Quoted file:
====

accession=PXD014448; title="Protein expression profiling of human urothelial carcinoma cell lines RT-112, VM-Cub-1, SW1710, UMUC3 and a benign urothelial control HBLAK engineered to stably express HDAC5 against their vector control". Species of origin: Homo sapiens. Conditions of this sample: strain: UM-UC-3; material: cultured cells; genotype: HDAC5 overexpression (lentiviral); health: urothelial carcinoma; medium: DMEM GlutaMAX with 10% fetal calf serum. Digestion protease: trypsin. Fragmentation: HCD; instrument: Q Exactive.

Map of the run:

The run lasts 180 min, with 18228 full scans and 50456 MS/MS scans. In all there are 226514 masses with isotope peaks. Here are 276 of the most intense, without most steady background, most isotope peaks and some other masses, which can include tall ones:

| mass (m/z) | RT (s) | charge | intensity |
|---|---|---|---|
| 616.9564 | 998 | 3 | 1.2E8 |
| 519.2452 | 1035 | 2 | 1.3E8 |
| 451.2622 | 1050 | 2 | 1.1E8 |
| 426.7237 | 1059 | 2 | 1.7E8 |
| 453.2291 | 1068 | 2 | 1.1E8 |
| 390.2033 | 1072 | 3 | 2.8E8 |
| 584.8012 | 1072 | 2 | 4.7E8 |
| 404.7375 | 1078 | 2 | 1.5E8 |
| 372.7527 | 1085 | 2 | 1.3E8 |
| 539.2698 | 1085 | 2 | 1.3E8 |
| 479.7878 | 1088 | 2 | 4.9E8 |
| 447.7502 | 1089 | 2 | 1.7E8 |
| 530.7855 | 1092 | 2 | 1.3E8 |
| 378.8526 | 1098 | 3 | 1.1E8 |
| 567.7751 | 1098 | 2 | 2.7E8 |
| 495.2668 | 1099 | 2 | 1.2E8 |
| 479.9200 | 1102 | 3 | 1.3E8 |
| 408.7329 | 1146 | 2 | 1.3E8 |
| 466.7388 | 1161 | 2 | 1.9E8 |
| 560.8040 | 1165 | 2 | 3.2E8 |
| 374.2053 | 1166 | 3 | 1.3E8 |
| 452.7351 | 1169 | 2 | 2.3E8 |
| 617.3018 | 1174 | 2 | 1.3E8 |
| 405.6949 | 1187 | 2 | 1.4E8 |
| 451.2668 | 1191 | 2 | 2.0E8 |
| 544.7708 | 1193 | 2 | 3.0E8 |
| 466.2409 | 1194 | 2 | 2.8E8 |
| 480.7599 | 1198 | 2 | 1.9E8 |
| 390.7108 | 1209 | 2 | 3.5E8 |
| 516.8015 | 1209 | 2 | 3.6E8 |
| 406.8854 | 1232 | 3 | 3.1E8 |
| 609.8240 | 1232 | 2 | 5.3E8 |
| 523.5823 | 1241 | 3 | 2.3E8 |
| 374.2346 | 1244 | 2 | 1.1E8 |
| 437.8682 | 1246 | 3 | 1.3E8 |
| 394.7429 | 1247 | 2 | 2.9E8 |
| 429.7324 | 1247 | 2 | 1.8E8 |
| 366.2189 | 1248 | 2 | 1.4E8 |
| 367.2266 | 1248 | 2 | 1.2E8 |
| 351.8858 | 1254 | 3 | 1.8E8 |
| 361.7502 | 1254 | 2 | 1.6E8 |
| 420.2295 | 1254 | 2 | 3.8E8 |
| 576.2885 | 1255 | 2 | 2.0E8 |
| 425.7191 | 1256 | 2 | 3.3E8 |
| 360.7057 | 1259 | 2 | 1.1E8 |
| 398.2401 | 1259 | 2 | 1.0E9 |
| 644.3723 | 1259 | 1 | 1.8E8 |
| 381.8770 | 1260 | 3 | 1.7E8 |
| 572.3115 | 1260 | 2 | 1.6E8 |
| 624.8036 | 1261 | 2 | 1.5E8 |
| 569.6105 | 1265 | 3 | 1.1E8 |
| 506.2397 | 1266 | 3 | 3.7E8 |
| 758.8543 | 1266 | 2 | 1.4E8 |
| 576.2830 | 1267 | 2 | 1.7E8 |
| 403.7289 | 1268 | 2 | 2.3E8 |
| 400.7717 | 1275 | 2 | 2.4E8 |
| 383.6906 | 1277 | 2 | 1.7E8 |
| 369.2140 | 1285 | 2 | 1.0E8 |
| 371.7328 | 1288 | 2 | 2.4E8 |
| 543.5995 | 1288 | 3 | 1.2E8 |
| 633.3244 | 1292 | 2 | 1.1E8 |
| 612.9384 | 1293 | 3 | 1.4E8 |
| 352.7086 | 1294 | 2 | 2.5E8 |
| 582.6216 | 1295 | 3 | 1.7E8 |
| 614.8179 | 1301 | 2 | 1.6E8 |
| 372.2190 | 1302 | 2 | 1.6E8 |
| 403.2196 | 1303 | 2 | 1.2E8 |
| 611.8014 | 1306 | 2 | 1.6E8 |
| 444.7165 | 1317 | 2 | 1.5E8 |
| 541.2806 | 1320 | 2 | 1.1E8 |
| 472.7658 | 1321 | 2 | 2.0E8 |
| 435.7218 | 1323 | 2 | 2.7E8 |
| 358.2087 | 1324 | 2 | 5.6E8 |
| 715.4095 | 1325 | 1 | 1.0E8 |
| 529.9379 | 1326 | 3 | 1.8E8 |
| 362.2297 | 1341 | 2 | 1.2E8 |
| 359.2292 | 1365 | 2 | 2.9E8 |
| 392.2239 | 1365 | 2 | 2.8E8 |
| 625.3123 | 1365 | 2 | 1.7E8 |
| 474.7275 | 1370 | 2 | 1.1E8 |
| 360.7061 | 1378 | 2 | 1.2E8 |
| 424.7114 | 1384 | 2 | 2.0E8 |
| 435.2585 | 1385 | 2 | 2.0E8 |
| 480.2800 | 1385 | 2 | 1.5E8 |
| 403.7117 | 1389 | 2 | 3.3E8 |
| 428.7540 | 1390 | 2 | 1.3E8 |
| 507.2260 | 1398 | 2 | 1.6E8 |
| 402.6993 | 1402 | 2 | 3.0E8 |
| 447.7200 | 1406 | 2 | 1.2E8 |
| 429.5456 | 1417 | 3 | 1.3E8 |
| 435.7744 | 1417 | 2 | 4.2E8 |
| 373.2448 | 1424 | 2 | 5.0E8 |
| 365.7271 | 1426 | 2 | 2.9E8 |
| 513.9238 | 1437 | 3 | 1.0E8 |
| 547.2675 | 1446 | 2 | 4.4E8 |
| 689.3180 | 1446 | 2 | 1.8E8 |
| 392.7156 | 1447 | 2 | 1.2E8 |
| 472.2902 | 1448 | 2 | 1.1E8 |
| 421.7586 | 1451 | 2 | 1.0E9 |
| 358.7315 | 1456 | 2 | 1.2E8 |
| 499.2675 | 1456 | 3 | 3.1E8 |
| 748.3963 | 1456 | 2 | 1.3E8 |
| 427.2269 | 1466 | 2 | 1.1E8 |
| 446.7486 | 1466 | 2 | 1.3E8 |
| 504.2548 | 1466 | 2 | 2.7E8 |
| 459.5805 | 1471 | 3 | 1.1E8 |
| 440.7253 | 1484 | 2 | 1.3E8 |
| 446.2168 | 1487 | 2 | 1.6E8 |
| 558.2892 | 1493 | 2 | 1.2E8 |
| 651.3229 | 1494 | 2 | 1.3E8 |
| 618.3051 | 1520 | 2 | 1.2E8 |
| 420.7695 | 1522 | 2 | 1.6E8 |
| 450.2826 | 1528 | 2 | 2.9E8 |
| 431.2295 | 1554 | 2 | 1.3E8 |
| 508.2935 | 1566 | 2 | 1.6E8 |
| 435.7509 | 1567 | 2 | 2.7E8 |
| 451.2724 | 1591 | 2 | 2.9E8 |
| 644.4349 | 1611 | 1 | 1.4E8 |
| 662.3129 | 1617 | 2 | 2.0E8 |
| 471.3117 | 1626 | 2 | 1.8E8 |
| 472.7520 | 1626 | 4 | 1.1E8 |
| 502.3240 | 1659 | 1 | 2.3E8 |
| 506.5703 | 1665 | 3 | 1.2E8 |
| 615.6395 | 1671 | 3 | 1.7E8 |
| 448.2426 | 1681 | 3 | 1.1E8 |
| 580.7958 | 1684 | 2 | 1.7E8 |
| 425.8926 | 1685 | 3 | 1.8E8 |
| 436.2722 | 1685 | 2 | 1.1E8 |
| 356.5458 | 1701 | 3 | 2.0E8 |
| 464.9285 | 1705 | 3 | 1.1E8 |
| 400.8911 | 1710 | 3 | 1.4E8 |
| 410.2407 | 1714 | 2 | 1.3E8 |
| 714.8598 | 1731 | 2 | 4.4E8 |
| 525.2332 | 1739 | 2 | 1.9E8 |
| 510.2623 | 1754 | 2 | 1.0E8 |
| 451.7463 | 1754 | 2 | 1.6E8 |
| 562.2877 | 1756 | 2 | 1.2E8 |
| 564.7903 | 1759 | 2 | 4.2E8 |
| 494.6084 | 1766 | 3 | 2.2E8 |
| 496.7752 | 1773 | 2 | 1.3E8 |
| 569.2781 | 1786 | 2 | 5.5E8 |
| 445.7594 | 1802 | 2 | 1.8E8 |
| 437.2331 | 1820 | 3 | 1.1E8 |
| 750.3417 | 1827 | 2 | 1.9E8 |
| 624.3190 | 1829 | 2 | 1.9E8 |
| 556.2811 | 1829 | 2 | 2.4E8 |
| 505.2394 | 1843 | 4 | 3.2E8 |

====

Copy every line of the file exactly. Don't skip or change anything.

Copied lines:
accession=PXD014448; title="Protein expression profiling of human urothelial carcinoma cell lines RT-112, VM-Cub-1, SW1710, UMUC3 and a benign urothelial control HBLAK engineered to stably express HDAC5 against their vector control". Species of origin: Homo sapiens. Conditions of this sample: strain: UM-UC-3; material: cultured cells; genotype: HDAC5 overexpression (lentiviral); health: urothelial carcinoma; medium: DMEM GlutaMAX with 10% fetal calf serum. Digestion protease: trypsin. Fragmentation: HCD; instrument: Q Exactive.

Map of the run:

The run lasts 180 min, with 18228 full scans and 50456 MS/MS scans. In all there are 226514 masses with isotope peaks. Here are 276 of the most intense, without most steady background, most isotope peaks and some other masses, which can include tall ones:

| mass (m/z) | RT (s) | charge | intensity |
|---|---|---|---|
| 616.9564 | 998 | 3 | 1.2E8 |
| 519.2452 | 1035 | 2 | 1.3E8 |
| 451.2622 | 1050 | 2 | 1.1E8 |
| 426.7237 | 1059 | 2 | 1.7E8 |
| 453.2291 | 1068 | 2 | 1.1E8 |
| 390.2033 | 1072 | 3 | 2.8E8 |
| 584.8012 | 1072 | 2 | 4.7E8 |
| 404.7375 | 1078 | 2 | 1.5E8 |
| 372.7527 | 1085 | 2 | 1.3E8 |
| 539.2698 | 1085 | 2 | 1.3E8 |
| 479.7878 | 1088 | 2 | 4.9E8 |
| 447.7502 | 1089 | 2 | 1.7E8 |
| 530.7855 | 1092 | 2 | 1.3E8 |
| 378.8526 | 1098 | 3 | 1.1E8 |
| 567.7751 | 1098 | 2 | 2.7E8 |
| 495.2668 | 1099 | 2 | 1.2E8 |
| 479.9200 | 1102 | 3 | 1.3E8 |
| 408.7329 | 1146 | 2 | 1.3E8 |
| 466.7388 | 1161 | 2 | 1.9E8 |
| 560.8040 | 1165 | 2 | 3.2E8 |
| 374.2053 | 1166 | 3 | 1.3E8 |
| 452.7351 | 1169 | 2 | 2.3E8 |
| 617.3018 | 1174 | 2 | 1.3E8 |
| 405.6949 | 1187 | 2 | 1.4E8 |
| 451.2668 | 1191 | 2 | 2.0E8 |
| 544.7708 | 1193 | 2 | 3.0E8 |
| 466.2409 | 1194 | 2 | 2.8E8 |
| 480.7599 | 1198 | 2 | 1.9E8 |
| 390.7108 | 1209 | 2 | 3.5E8 |
| 516.8015 | 1209 | 2 | 3.6E8 |
| 406.8854 | 1232 | 3 | 3.1E8 |
| 609.8240 | 1232 | 2 | 5.3E8 |
| 523.5823 | 1241 | 3 | 2.3E8 |
| 374.2346 | 1244 | 2 | 1.1E8 |
| 437.8682 | 1246 | 3 | 1.3E8 |
| 394.7429 | 1247 | 2 | 2.9E8 |
| 429.7324 | 1247 | 2 | 1.8E8 |
| 366.2189 | 1248 | 2 | 1.4E8 |
| 367.2266 | 1248 | 2 | 1.2E8 |
| 351.8858 | 1254 | 3 | 1.8E8 |
| 361.7502 | 1254 | 2 | 1.6E8 |
| 420.2295 | 1254 | 2 | 3.8E8 |
| 576.2885 | 1255 | 2 | 2.0E8 |
| 425.7191 | 1256 | 2 | 3.3E8 |
| 360.7057 | 1259 | 2 | 1.1E8 |
| 398.2401 | 1259 | 2 | 1.0E9 |
| 644.3723 | 1259 | 1 | 1.8E8 |
| 381.8770 | 1260 | 3 | 1.7E8 |
| 572.3115 | 1260 | 2 | 1.6E8 |
| 624.8036 | 1261 | 2 | 1.5E8 |
| 569.6105 | 1265 | 3 | 1.1E8 |
| 506.2397 | 1266 | 3 | 3.7E8 |
| 758.8543 | 1266 | 2 | 1.4E8 |
| 576.2830 | 1267 | 2 | 1.7E8 |
| 403.7289 | 1268 | 2 | 2.3E8 |
| 400.7717 | 1275 | 2 | 2.4E8 |
| 383.6906 | 1277 | 2 | 1.7E8 |
| 369.2140 | 1285 | 2 | 1.0E8 |
| 371.7328 | 1288 | 2 | 2.4E8 |
| 543.5995 | 1288 | 3 | 1.2E8 |
| 633.3244 | 1292 | 2 | 1.1E8 |
| 612.9384 | 1293 | 3 | 1.4E8 |
| 352.7086 | 1294 | 2 | 2.5E8 |
| 582.6216 | 1295 | 3 | 1.7E8 |
| 614.8179 | 1301 | 2 | 1.6E8 |
| 372.2190 | 1302 | 2 | 1.6E8 |
| 403.2196 | 1303 | 2 | 1.2E8 |
| 611.8014 | 1306 | 2 | 1.6E8 |
| 444.7165 | 1317 | 2 | 1.5E8 |
| 541.2806 | 1320 | 2 | 1.1E8 |
| 472.7658 | 1321 | 2 | 2.0E8 |
| 435.7218 | 1323 | 2 | 2.7E8 |
| 358.2087 | 1324 | 2 | 5.6E8 |
| 715.4095 | 1325 | 1 | 1.0E8 |
| 529.9379 | 1326 | 3 | 1.8E8 |
| 362.2297 | 1341 | 2 | 1.2E8 |
| 359.2292 | 1365 | 2 | 2.9E8 |
| 392.2239 | 1365 | 2 | 2.8E8 |
| 625.3123 | 1365 | 2 | 1.7E8 |
| 474.7275 | 1370 | 2 | 1.1E8 |
| 360.7061 | 1378 | 2 | 1.2E8 |
| 424.7114 | 1384 | 2 | 2.0E8 |
| 435.2585 | 1385 | 2 | 2.0E8 |
| 480.2800 | 1385 | 2 | 1.5E8 |
| 403.7117 | 1389 | 2 | 3.3E8 |
| 428.7540 | 1390 | 2 | 1.3E8 |
| 507.2260 | 1398 | 2 | 1.6E8 |
| 402.6993 | 1402 | 2 | 3.0E8 |
| 447.7200 | 1406 | 2 | 1.2E8 |
| 429.5456 | 1417 | 3 | 1.3E8 |
| 435.7744 | 1417 | 2 | 4.2E8 |
| 373.2448 | 1424 | 2 | 5.0E8 |
| 365.7271 | 1426 | 2 | 2.9E8 |
| 513.9238 | 1437 | 3 | 1.0E8 |
| 547.2675 | 1446 | 2 | 4.4E8 |
| 689.3180 | 1446 | 2 | 1.8E8 |
| 392.7156 | 1447 | 2 | 1.2E8 |
| 472.2902 | 1448 | 2 | 1.1E8 |
| 421.7586 | 1451 | 2 | 1.0E9 |
| 358.7315 | 1456 | 2 | 1.2E8 |
| 499.2675 | 1456 | 3 | 3.1E8 |
| 748.3963 | 1456 | 2 | 1.3E8 |
| 427.2269 | 1466 | 2 | 1.1E8 |
| 446.7486 | 1466 | 2 | 1.3E8 |
| 504.2548 | 1466 | 2 | 2.7E8 |
| 459.5805 | 1471 | 3 | 1.1E8 |
| 440.7253 | 1484 | 2 | 1.3E8 |
| 446.2168 | 1487 | 2 | 1.6E8 |
| 558.2892 | 1493 | 2 | 1.2E8 |
| 651.3229 | 1494 | 2 | 1.3E8 |
| 618.3051 | 1520 | 2 | 1.2E8 |
| 420.7695 | 1522 | 2 | 1.6E8 |
| 450.2826 | 1528 | 2 | 2.9E8 |
| 431.2295 | 1554 | 2 | 1.3E8 |
| 508.2935 | 1566 | 2 | 1.6E8 |
| 435.7509 | 1567 | 2 | 2.7E8 |
| 451.2724 | 1591 | 2 | 2.9E8 |
| 644.4349 | 1611 | 1 | 1.4E8 |
| 662.3129 | 1617 | 2 | 2.0E8 |
| 471.3117 | 1626 | 2 | 1.8E8 |
| 472.7520 | 1626 | 4 | 1.1E8 |
| 502.3240 | 1659 | 1 | 2.3E8 |
| 506.5703 | 1665 | 3 | 1.2E8 |
| 615.6395 | 1671 | 3 | 1.7E8 |
| 448.2426 | 1681 | 3 | 1.1E8 |
| 580.7958 | 1684 | 2 | 1.7E8 |
| 425.8926 | 1685 | 3 | 1.8E8 |
| 436.2722 | 1685 | 2 | 1.1E8 |
| 356.5458 | 1701 | 3 | 2.0E8 |
| 464.9285 | 1705 | 3 | 1.1E8 |
| 400.8911 | 1710 | 3 | 1.4E8 |
| 410.2407 | 1714 | 2 | 1.3E8 |
| 714.8598 | 1731 | 2 | 4.4E8 |
| 525.2332 | 1739 | 2 | 1.9E8 |
| 510.2623 | 1754 | 2 | 1.0E8 |
| 451.7463 | 1754 | 2 | 1.6E8 |
| 562.2877 | 1756 | 2 | 1.2E8 |
| 564.7903 | 1759 | 2 | 4.2E8 |
| 494.6084 | 1766 | 3 | 2.2E8 |
| 496.7752 | 1773 | 2 | 1.3E8 |
| 569.2781 | 1786 | 2 | 5.5E8 |
| 445.7594 | 1802 | 2 | 1.8E8 |
| 437.2331 | 1820 | 3 | 1.1E8 |
| 750.3417 | 1827 | 2 | 1.9E8 |
| 624.3190 | 1829 | 2 | 1.9E8 |
| 556.2811 | 1829 | 2 | 2.4E8 |
| 505.2394 | 1843 | 4 | 3.2E8 |